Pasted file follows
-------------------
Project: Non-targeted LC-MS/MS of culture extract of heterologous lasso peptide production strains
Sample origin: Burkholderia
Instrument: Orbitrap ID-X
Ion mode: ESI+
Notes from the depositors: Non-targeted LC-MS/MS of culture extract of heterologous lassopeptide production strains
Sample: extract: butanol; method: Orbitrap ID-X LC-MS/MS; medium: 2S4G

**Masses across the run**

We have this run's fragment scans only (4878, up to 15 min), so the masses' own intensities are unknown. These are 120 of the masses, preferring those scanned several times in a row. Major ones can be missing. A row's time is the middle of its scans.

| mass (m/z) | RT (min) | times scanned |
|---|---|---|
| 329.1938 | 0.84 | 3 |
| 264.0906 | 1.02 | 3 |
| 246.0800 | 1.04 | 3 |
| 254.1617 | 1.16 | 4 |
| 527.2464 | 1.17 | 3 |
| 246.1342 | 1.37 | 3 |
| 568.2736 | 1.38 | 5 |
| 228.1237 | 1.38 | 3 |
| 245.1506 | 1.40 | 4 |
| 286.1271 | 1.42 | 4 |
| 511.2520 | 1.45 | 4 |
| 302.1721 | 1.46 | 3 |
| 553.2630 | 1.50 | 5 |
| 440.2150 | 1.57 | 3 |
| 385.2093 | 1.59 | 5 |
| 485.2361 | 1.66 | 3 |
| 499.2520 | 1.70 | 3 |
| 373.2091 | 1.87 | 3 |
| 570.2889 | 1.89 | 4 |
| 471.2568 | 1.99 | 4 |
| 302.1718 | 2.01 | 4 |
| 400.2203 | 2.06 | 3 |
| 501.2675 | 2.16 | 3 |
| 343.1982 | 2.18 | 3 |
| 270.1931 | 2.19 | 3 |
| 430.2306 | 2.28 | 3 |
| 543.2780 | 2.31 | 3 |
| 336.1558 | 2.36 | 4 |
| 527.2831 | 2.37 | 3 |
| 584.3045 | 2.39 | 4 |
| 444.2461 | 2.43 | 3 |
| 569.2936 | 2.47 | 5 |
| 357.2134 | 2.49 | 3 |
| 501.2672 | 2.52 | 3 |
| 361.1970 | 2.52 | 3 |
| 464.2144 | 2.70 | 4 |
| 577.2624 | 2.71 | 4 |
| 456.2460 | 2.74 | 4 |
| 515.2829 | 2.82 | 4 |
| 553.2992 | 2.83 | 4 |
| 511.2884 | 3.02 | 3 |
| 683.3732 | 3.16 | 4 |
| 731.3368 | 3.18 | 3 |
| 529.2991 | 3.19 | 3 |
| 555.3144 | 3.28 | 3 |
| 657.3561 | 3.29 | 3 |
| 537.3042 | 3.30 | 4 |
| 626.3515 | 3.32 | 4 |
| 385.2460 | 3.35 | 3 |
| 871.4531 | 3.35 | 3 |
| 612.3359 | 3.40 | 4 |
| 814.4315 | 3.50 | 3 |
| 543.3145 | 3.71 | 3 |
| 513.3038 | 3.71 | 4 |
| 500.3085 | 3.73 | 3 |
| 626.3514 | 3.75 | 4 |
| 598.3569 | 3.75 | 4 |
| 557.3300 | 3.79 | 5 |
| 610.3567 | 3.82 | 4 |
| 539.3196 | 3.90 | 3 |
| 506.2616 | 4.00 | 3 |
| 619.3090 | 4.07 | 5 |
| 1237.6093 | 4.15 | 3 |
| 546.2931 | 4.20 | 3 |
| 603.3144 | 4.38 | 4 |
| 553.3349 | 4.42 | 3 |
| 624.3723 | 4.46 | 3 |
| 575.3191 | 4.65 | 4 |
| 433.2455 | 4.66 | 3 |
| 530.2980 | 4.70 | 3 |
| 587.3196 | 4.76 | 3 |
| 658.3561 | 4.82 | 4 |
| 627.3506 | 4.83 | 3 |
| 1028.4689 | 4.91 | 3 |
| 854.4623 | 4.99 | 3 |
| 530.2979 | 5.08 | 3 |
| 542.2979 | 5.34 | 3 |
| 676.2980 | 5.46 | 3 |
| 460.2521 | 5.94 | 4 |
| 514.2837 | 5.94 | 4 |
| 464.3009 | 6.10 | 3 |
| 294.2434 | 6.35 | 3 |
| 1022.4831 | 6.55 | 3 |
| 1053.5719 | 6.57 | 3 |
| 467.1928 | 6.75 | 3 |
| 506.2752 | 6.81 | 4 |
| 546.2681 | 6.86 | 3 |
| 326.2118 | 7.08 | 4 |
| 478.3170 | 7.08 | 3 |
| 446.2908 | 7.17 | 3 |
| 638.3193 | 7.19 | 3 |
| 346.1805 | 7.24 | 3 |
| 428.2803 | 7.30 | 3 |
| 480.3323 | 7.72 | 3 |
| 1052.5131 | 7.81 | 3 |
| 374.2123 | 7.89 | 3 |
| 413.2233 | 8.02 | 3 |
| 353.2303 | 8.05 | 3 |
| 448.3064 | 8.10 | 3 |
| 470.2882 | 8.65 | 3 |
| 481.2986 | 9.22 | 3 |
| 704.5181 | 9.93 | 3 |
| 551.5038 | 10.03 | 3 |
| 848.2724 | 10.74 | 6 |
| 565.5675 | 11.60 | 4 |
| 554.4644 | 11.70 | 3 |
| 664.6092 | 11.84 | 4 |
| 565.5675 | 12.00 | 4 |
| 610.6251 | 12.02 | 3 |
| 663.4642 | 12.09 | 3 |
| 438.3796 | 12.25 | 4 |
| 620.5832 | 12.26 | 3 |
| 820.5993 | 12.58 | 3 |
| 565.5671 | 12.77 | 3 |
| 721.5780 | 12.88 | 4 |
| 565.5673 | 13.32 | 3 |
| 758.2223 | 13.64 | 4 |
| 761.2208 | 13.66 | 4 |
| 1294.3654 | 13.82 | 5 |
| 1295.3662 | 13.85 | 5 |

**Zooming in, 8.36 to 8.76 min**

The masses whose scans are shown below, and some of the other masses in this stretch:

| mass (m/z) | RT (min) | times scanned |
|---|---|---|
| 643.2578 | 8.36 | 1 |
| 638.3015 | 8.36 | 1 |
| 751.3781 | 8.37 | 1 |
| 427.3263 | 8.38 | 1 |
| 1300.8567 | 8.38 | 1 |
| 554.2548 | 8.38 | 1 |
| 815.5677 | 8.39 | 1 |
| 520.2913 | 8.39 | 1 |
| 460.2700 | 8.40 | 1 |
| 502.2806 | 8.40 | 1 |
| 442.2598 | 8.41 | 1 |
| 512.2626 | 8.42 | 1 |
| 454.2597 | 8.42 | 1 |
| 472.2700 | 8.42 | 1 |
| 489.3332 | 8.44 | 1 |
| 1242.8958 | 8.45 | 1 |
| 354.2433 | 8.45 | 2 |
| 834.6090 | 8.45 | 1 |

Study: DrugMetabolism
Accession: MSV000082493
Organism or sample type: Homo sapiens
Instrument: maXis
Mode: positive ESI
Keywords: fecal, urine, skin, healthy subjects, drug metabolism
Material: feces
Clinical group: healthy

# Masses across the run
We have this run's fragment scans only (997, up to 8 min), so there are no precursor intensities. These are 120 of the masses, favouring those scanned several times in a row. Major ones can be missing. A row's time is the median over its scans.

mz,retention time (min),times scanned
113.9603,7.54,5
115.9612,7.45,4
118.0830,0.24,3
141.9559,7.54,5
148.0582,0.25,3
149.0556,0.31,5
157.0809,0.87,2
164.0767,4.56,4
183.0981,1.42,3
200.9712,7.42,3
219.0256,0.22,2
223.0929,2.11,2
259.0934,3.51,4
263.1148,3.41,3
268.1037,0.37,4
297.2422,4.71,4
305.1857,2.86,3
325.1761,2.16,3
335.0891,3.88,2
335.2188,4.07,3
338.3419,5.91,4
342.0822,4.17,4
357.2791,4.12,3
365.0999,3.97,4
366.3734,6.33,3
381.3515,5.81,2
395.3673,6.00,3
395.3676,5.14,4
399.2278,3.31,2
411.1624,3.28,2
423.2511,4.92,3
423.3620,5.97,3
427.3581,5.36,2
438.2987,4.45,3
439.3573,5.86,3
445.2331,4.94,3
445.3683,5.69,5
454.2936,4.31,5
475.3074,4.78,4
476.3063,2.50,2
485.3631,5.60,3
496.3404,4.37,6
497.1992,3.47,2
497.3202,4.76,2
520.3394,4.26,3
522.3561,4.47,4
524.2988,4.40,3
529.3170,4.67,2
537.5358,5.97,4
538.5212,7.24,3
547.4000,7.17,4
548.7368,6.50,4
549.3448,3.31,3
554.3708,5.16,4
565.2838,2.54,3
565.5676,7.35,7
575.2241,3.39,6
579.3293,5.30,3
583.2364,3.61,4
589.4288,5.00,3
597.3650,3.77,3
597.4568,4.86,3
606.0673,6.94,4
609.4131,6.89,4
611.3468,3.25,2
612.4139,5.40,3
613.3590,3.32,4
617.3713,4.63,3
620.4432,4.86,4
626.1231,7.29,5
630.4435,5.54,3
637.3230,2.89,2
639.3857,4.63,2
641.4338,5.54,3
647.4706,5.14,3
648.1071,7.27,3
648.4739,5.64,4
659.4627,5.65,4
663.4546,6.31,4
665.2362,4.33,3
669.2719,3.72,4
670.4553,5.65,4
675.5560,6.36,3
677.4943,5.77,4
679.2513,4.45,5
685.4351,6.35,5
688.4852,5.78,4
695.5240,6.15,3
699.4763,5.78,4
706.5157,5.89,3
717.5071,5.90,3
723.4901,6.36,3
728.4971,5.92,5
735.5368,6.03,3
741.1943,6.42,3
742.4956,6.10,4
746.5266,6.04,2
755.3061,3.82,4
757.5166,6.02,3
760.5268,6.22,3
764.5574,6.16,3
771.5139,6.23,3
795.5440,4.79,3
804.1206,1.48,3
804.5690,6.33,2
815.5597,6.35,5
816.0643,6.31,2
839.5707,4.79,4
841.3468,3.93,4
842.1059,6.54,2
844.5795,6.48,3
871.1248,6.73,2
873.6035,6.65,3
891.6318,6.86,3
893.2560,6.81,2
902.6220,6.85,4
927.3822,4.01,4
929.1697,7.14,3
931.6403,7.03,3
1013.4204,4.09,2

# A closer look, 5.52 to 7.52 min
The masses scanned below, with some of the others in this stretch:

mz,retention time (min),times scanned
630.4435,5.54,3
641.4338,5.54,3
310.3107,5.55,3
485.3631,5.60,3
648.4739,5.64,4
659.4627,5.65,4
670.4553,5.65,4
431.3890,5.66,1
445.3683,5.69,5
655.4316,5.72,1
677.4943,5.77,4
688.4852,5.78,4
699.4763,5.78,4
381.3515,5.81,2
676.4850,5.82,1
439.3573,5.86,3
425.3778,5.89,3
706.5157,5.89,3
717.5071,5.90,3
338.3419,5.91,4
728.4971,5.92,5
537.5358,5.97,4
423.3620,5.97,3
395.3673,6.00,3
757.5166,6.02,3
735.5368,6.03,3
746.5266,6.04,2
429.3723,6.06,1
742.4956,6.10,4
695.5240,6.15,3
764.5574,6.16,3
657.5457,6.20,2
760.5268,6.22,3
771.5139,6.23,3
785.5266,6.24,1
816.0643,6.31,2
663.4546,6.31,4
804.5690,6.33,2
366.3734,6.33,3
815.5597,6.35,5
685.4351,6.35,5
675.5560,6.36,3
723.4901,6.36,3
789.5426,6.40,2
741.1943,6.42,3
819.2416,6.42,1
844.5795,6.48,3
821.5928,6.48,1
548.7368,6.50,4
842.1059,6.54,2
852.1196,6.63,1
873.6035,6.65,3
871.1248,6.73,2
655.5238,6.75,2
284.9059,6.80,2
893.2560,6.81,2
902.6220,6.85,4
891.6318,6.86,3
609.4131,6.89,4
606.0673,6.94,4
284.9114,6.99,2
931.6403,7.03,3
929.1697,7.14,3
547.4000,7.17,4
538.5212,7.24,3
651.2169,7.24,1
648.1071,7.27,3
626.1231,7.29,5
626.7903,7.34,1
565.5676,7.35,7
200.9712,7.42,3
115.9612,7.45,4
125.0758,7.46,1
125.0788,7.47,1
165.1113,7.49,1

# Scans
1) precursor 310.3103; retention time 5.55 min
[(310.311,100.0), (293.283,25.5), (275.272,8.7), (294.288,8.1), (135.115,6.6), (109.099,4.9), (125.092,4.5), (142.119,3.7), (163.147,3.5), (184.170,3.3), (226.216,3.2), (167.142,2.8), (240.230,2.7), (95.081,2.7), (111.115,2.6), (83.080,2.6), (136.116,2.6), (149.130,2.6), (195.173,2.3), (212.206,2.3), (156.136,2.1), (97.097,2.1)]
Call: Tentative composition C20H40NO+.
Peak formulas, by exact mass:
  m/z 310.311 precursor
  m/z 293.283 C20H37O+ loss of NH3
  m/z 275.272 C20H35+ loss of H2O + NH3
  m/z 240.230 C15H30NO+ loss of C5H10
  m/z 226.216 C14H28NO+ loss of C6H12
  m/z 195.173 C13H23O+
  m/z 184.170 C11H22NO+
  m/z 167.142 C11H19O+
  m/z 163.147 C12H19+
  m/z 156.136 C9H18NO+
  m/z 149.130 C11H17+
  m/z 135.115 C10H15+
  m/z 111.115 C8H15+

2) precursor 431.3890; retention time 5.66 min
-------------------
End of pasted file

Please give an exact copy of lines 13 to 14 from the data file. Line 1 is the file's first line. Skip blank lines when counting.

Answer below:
| 246.0800 | 1.04 | 3 |
| 254.1617 | 1.16 | 4 |